The message is clear: if the foundation is arbitrary, people will rebel into either total rejection or a refreshed orthodoxy. There is no reason to go to church if the primary purpose of the rituals is to be a good person. I can be a morally good atheist, one might say quite rightly. Likewise, there is no reason to teach Shakespeare instead of some romance novelist's work if the primary reason we study Shakespeare is because he has been awarded the title of “literature” by the academic elite to perpetuate their existence. As the Historical and Formalist schools of literary theory gave way to Reader Response, Intertextualism, Post Structuralism and New Historicism, people have rightly increasingly found arguments for the study of the literary canon indefensible and promptly rejected the canon. A side effect of this change is to place a work such as Arabian Nights on the level of the trade paperback romance novel at the supermarket, and hence eliminate a roughly objective aesthetic justification of the one over the other.

Why read Homer, Aeschylus, Virgil, Ovid, Dante, Marlowe, Johnson, Milton, Blake, Dickens or Hardy when Dan Brown or Tom Clancy appeals to our “modern tastes”? Is it possible to define and defend the literary canon? Would literature by any other name be indistinguishable from pop fiction?

These are important questions. Questions I hope to address.

Re: Defining the Canon of Literature, Part I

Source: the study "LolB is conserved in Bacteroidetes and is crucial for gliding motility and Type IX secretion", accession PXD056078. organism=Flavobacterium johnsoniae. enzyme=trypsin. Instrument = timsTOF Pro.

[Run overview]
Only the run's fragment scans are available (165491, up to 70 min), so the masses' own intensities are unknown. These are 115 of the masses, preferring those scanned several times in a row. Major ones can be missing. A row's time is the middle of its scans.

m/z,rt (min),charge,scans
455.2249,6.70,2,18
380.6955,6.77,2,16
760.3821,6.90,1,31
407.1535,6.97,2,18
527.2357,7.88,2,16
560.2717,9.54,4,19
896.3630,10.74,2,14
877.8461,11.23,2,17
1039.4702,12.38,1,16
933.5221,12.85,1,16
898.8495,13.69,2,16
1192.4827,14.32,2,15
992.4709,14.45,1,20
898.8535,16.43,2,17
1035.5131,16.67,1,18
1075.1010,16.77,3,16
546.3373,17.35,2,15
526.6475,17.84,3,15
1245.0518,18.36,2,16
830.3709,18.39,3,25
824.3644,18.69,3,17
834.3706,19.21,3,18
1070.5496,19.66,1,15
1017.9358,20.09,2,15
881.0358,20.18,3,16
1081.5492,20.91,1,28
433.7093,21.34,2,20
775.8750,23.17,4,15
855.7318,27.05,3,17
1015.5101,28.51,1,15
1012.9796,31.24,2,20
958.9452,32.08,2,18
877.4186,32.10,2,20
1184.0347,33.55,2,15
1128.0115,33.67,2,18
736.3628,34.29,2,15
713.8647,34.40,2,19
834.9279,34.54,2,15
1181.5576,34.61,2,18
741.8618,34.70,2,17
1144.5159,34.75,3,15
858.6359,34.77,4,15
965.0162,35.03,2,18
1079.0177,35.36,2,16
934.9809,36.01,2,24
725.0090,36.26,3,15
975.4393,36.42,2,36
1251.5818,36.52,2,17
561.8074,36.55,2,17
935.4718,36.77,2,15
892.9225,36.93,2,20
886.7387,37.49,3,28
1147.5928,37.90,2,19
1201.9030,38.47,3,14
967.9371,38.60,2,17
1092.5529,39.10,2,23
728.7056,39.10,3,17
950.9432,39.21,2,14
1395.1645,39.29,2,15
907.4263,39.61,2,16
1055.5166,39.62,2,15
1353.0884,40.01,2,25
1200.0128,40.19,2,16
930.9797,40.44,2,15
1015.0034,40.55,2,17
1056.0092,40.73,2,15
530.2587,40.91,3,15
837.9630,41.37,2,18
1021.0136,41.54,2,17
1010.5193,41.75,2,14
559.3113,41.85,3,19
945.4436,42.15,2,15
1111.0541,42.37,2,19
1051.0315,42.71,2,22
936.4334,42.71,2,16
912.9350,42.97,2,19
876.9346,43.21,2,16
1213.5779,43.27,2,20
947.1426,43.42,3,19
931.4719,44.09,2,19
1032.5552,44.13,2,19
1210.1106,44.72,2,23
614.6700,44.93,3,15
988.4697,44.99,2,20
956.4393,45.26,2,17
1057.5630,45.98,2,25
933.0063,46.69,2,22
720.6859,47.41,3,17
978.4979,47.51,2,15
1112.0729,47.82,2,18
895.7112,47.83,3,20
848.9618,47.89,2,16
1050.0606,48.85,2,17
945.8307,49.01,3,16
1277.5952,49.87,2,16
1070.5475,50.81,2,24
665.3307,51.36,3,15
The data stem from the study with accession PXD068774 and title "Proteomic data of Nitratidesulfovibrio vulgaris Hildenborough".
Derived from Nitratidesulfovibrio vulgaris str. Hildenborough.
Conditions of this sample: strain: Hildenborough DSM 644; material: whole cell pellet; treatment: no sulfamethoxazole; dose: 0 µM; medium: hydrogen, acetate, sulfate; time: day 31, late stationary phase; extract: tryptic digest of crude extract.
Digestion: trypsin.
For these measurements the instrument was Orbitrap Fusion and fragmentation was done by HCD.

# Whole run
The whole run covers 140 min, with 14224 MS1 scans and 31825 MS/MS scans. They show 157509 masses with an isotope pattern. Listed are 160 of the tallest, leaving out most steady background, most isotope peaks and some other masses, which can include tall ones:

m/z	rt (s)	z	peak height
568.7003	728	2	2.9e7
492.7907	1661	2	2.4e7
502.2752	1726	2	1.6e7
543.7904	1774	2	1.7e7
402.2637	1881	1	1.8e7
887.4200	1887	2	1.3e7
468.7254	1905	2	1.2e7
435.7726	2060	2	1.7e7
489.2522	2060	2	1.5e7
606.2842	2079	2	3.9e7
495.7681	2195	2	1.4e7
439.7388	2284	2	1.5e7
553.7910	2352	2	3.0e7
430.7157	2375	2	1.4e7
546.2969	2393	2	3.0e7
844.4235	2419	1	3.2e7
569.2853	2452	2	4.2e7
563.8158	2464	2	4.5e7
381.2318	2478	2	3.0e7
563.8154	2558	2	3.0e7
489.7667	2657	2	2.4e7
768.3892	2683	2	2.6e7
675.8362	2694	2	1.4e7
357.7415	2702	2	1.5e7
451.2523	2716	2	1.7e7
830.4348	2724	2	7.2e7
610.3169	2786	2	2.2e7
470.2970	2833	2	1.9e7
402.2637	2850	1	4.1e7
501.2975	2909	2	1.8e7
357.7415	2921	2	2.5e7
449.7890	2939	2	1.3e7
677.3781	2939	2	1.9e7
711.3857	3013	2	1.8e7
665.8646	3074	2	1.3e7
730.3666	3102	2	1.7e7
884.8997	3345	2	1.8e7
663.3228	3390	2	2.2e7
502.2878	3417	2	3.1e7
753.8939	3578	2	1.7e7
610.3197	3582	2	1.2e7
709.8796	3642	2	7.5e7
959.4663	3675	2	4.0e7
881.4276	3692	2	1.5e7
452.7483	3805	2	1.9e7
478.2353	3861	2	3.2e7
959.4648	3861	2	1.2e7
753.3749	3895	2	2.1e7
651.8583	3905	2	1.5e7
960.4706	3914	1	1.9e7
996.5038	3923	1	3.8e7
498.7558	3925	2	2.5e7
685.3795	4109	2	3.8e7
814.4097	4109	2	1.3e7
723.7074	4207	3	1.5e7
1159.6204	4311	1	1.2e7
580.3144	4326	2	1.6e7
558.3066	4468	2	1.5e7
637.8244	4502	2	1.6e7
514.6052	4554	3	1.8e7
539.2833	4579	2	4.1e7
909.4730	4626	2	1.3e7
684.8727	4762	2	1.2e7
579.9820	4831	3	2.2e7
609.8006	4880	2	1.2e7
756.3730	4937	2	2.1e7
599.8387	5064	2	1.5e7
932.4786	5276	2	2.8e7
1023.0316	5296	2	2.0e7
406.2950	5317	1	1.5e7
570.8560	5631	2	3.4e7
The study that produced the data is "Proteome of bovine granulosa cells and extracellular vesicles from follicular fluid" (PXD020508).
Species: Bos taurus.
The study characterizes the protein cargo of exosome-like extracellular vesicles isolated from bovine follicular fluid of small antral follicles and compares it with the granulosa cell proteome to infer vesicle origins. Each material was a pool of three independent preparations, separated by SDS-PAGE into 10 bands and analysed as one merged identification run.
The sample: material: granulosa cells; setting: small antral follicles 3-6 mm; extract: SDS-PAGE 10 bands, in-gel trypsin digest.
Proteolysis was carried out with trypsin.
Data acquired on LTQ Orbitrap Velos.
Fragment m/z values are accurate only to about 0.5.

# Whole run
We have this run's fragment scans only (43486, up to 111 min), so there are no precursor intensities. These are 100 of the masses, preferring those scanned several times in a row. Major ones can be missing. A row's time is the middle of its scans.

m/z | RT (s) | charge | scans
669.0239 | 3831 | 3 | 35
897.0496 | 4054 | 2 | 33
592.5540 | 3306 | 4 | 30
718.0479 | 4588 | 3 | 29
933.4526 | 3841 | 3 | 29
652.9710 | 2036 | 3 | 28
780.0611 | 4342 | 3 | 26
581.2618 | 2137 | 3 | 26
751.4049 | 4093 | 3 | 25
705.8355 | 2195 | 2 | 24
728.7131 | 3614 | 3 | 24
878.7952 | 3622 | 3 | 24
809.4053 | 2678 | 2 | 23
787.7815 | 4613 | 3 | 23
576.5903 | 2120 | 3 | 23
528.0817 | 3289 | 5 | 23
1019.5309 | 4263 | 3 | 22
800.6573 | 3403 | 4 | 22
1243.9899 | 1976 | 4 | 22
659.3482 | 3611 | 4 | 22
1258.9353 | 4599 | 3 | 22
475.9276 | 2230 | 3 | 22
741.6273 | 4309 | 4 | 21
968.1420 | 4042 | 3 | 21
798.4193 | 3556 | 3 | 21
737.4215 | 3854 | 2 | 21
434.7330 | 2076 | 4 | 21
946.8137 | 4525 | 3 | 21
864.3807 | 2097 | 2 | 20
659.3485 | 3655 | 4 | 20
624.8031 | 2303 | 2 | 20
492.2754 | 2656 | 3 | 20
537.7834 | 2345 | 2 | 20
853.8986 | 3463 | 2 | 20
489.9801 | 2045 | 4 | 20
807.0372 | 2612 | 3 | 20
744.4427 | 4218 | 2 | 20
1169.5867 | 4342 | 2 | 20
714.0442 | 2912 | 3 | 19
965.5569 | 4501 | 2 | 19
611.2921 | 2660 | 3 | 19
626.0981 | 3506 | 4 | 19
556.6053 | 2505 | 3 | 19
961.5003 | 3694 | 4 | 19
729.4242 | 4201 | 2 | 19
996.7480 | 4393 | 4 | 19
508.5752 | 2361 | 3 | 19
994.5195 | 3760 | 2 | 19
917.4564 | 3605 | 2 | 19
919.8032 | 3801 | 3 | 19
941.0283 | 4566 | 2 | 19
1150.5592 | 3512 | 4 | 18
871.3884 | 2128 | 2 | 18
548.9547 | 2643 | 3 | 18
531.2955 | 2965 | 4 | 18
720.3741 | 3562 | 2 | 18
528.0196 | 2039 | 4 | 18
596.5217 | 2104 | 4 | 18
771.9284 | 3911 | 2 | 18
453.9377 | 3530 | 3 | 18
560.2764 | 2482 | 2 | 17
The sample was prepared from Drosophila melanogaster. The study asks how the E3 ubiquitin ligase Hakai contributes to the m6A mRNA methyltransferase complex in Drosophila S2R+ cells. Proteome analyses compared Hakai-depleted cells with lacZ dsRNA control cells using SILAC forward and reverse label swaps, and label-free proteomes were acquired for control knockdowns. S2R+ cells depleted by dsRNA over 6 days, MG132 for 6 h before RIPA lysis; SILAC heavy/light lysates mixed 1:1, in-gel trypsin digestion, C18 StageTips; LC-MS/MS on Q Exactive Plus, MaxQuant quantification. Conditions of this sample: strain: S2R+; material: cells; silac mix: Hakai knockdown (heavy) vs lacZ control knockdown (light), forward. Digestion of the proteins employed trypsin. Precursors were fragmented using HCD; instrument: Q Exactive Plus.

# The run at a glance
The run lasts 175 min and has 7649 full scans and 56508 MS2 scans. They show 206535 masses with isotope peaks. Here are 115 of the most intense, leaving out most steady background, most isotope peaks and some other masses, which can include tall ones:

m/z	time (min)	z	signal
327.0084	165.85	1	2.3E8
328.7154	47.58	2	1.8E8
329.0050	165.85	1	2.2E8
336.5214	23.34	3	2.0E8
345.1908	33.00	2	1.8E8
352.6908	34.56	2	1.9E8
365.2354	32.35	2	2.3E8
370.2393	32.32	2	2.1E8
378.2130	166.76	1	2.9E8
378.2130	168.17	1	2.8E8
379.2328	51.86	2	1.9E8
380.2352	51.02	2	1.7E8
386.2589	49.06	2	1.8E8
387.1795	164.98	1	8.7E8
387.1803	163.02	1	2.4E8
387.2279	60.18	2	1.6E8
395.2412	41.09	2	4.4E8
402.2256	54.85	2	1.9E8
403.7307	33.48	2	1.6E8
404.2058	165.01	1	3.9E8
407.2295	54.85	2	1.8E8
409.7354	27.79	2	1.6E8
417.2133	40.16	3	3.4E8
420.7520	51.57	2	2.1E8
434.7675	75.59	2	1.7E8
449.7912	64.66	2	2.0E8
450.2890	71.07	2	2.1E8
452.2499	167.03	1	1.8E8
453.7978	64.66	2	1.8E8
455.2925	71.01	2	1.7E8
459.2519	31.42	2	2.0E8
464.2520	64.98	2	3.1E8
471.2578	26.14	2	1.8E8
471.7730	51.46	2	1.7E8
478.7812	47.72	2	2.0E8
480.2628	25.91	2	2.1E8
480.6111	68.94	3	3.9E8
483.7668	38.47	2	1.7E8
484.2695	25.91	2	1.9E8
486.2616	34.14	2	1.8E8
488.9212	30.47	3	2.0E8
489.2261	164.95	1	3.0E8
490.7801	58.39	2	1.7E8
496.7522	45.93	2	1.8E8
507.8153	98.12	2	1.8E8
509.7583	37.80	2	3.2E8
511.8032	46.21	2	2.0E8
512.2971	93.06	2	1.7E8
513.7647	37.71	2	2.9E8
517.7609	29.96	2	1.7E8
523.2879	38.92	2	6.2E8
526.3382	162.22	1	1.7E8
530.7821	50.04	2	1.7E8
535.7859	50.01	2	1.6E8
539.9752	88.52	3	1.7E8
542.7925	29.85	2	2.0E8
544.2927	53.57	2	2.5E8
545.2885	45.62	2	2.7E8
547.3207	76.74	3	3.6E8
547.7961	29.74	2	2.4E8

You have basically nailed the reason I avoid all such opinion-ated matters. What one finds great, others trash. What some consider art, others look to ban. To prove my point let take the extreme right. Local "christian" radio had this yahoo who would have some of the most extreme stances. So one day I decided to call in and see how far I could get before being cut off. The day's topic was rock music and how all of it, because any music played above a certain bpm (think metronome settings), was devil music. So I called in an asked him what he thought of a few pieces by Chopin and Paganni. "oh they are great, masters of their craft." I then pointed out that both of them are known to push the artists by their fast tempos. "oh well that's classic music so that's ok. Plus it has no singing." So then I asked if Jazz was ok. Again two thumbs up. So I asked about Satriani and Vai. Never heard of them. Explained how both played guitar instrumentals, some fast some slow. Devil music! Why? Because it has distortion. Then I guess Spyro Gyro is out. "No they are jazz so they're ok." I then pointed out the massive flaw in his methods so he cut me off. For the next 30mins he quoted scripture and talk about wolves in sheep clothing but refused to take another call, which according to his assitant was now filled will people looking for a reason why he just let me punch a massive hole in his opinion. Because in the end, that's all it was. Thanks but I'll stick with the sciences and math and their no opinion way of doing things. :mrgreen: